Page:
Communities within Amber Valley, Derbyshire, are set to benefit from a new programme of cultural activity after a consortium, led by the University of Derby, was awarded a grant of up to £826,000 for its Make/Shift project, as part of the Arts Council England Creative People and Places National Portfolio 22-25 programme.
The consortium’s innovative approach to the project will genuinely support and engage local people in shaping arts and cultural provision and addressing themes of importance in the Amber Valley area.
The project will reflect communities within Amber Valley, their aspirations, the past, present and future of the area, connecting people through diverse arts opportunities linked to wellbeing, nature and recovery and inspiring them to work toward a shared artistic and cultural future.
Due to start in April 2022, the project will be delivered by the University, in collaboration with regional partners including Amber Valley Community Voluntary Services, Derbyshire Wildlife Trust, the Derbyshire Federation of Women’s Institutes and Platform Thirty1.
Professor Kathryn Mitchell DL, Vice-Chancellor at the University of Derby, said: “We are delighted that our application for Arts Council England Creative People and Places funding has been successful, and to be in a position to move forward with our exciting plans to develop a programme of cultural activity with and for Amber Valley, Derbyshire.
“As a university we have a strong civic role to play and are committed to transforming lives and opening the doors to opportunities for all, so it is fantastic that by working as a partnership we will be able to use this funding to engage with and support communities to shape art and cultural provision through the Make/Shift project.”
The consortium brings interests, experience and expertise in co-creating and managing community centred projects, as well as deep practical and theoretical understanding of issues related to environmental stewardship, mental and physical wellbeing, and delivery of touring work.
Over the lifetime of the project, communities will work with professional artists and community ambassadors (local and national) to imagine and make a shared, sustainable cultural future.
Dr Jo Smith, Chief Executive of Derbyshire Wildlife Trust, said: “We are thrilled to be part of this exciting new partnership with the arts and cultural sector in the Amber Valley. Connecting people with art and nature has huge benefits for happiness and wellbeing, and yet we are more disconnected than ever before. We already work with many people and communities across the region and we are delighted that this exciting new initiative will enable and empower many more people to get involved in improving this beautiful and historic area for both people and wildlife.”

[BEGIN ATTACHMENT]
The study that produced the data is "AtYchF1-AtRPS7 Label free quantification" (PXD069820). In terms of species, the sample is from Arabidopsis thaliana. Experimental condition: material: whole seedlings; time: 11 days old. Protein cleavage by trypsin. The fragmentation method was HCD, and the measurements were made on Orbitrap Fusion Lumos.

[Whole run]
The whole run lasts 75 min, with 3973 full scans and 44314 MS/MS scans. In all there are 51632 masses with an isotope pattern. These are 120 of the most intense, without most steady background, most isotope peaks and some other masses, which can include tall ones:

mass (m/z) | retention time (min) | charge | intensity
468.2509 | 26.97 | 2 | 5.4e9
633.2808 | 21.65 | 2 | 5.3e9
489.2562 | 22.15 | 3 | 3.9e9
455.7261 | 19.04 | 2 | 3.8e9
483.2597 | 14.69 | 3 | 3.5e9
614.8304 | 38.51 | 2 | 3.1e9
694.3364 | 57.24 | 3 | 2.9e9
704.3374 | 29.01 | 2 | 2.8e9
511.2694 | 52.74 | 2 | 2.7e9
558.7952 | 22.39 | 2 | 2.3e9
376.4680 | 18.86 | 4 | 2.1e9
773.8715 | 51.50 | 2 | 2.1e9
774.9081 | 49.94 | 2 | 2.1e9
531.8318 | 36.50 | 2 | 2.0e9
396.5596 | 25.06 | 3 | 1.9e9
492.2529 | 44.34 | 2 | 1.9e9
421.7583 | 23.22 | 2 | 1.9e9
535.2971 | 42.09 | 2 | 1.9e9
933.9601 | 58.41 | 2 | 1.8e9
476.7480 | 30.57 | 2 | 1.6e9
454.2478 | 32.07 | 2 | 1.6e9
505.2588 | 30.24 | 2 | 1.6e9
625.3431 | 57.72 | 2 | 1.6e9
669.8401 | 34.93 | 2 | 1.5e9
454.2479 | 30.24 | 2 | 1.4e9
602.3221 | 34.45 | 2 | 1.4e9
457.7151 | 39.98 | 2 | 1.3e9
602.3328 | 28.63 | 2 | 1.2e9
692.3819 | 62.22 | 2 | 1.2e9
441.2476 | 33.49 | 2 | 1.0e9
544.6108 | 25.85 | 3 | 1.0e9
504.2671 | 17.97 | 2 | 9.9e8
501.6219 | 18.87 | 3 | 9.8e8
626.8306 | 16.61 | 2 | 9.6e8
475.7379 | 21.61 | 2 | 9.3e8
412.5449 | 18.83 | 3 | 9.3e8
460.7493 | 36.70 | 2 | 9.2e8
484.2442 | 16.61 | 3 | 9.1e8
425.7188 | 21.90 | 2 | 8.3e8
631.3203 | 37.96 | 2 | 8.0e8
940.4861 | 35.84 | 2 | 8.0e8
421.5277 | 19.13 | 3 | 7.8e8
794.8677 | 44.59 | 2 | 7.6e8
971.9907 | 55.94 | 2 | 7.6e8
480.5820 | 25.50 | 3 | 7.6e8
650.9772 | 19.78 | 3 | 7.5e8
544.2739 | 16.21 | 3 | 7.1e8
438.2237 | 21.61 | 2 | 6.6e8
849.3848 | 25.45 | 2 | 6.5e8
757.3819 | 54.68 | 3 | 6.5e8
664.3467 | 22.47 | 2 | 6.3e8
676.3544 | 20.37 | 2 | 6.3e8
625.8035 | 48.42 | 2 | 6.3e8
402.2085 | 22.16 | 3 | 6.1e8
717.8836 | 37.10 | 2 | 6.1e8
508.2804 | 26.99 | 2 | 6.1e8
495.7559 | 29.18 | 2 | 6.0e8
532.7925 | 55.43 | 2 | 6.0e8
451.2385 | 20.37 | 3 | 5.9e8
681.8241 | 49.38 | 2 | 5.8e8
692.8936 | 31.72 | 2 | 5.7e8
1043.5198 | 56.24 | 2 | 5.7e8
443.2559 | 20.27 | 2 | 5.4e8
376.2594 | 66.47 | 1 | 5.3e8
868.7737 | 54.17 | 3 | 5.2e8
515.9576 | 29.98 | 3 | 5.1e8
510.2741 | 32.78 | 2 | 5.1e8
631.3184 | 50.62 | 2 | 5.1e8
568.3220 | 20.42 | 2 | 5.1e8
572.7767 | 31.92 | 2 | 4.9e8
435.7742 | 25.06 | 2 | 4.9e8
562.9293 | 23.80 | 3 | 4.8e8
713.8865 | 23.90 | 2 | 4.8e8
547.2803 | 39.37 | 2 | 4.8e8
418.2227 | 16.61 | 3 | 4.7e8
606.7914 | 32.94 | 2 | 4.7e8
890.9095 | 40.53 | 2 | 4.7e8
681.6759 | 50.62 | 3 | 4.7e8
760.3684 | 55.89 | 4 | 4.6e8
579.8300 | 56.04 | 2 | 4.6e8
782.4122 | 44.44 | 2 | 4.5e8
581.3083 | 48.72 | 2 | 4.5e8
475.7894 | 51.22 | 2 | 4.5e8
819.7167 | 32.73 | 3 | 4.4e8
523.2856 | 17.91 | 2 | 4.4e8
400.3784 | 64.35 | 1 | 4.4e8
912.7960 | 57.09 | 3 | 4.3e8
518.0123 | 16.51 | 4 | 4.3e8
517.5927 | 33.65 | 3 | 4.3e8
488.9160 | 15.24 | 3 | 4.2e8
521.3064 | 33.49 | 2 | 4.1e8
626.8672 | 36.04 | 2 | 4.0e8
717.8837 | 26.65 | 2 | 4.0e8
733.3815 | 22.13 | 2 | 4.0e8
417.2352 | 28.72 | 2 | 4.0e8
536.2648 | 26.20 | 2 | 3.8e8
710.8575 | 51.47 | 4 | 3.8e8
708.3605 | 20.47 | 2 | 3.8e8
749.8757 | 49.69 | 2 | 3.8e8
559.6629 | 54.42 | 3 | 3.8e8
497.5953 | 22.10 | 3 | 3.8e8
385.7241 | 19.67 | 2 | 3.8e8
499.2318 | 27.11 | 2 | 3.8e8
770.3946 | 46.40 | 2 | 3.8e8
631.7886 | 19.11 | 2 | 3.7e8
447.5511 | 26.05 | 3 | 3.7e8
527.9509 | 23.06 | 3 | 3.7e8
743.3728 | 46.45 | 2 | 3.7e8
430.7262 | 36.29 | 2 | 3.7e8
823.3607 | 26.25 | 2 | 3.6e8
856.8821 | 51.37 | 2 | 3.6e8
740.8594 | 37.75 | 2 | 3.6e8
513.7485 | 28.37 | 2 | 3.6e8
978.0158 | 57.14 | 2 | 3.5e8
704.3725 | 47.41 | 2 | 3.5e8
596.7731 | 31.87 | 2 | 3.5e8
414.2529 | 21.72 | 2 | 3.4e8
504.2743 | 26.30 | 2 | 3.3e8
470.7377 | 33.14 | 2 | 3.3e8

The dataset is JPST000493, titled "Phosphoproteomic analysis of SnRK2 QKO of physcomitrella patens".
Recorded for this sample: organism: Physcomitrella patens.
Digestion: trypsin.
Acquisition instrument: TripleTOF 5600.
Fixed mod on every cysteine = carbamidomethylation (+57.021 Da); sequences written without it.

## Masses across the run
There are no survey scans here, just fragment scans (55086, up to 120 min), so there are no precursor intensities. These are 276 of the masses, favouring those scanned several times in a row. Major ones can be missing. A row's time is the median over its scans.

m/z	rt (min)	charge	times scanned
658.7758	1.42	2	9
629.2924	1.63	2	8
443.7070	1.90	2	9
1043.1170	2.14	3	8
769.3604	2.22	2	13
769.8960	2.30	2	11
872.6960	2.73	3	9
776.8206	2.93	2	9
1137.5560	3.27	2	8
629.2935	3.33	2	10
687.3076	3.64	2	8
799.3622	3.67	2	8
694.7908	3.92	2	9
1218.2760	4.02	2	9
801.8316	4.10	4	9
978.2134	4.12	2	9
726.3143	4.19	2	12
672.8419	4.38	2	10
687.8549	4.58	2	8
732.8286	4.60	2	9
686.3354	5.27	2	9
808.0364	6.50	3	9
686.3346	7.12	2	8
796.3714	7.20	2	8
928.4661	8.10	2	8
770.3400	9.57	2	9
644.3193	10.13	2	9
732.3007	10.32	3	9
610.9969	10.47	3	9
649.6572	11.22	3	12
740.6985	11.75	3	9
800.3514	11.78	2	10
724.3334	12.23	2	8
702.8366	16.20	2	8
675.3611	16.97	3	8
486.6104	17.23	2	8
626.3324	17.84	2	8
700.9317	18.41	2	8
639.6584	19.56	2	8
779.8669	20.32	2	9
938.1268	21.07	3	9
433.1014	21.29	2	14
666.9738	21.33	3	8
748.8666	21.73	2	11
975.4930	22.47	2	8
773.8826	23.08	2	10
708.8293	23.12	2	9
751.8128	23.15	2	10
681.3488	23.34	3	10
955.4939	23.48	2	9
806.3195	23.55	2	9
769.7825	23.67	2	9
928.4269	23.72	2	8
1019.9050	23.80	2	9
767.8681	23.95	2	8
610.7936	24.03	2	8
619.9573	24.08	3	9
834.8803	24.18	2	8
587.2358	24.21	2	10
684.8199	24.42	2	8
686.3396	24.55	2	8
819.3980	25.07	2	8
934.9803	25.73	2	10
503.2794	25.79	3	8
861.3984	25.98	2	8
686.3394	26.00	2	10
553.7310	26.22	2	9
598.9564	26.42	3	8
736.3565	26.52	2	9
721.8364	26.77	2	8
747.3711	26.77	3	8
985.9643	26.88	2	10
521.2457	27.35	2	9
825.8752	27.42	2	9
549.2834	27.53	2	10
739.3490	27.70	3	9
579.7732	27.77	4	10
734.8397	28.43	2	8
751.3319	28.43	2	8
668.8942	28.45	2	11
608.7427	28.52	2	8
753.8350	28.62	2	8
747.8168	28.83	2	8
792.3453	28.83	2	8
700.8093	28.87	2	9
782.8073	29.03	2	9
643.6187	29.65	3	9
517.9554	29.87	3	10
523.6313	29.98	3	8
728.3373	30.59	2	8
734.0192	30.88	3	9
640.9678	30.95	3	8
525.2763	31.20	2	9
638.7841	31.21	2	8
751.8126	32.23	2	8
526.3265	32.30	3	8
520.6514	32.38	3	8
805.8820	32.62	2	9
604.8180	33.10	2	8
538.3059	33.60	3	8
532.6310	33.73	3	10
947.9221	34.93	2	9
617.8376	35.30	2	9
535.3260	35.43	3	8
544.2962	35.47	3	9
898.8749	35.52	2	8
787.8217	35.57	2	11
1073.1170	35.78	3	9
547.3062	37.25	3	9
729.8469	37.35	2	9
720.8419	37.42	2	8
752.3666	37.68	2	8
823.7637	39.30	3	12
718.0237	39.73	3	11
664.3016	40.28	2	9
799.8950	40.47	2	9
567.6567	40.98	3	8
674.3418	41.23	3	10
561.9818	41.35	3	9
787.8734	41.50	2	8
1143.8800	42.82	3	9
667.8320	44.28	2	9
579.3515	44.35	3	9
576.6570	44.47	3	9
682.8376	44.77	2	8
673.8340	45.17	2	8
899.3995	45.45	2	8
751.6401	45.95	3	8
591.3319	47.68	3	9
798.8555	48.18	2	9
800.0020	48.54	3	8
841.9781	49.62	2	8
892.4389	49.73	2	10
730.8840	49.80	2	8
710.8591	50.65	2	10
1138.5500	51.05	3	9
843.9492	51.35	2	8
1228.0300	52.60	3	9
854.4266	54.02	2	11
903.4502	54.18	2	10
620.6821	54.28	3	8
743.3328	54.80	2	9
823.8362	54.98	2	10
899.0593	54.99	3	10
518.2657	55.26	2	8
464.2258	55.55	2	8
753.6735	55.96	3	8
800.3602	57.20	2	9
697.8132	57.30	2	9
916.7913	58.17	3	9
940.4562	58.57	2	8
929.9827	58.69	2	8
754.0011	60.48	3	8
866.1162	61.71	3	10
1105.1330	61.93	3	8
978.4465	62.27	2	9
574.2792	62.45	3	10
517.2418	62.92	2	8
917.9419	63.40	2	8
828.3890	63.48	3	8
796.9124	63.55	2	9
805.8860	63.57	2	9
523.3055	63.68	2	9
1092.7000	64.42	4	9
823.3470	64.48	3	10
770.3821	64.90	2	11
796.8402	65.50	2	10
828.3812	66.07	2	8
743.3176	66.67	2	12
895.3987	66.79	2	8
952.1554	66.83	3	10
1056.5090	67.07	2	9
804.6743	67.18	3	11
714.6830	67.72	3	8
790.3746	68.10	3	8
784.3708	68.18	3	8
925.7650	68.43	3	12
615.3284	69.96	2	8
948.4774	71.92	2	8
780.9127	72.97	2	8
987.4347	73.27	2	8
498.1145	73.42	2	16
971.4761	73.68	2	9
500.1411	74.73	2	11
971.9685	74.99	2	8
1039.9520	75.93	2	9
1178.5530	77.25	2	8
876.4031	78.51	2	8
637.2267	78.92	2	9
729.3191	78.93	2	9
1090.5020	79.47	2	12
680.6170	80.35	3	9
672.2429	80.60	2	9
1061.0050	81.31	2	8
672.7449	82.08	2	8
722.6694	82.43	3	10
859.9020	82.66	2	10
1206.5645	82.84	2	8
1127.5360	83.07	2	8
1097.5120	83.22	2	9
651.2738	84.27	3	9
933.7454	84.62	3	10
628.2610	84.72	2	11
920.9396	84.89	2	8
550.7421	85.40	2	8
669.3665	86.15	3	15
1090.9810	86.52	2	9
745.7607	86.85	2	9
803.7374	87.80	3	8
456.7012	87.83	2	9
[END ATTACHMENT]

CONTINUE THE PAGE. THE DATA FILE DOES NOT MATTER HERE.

Lynn McCree, Chief Executive of Amber Valley CVS, added: “It will be great for communities and existing community groups to be able to plan new and extended activity in Amber Valley as a result of this funding.”
Creative People and Places focuses on parts of the country where involvement in arts and culture is significantly below the national average. It provides National Lottery funding to groups of local organisations, or consortia, who work together to bring creative opportunities to the lives of people who live in that place. What makes Creative People and Places unique, is that the arts activity driven by these groups, is designed by, for and with people from the community.
Samantha Whelan, Director at Platform Thirty1, said: “The purpose behind Creative People and Places for the residents and communities it serves has strong synergy with our work, and building on our experience of collaborating with cross-sector and locally-rooted organisations, we know this partnership has potential to do great things. We want to influence, coach, question, challenge and use experience to facilitate growth, development and change in the cultural lives of people and communities in Amber Valley.”
Once arrangements with Arts Council England have been formalised, the consortium will be reaching out to communities within Amber Valley to engage them in initial discussions around what they’d like to see being developed as part of the project.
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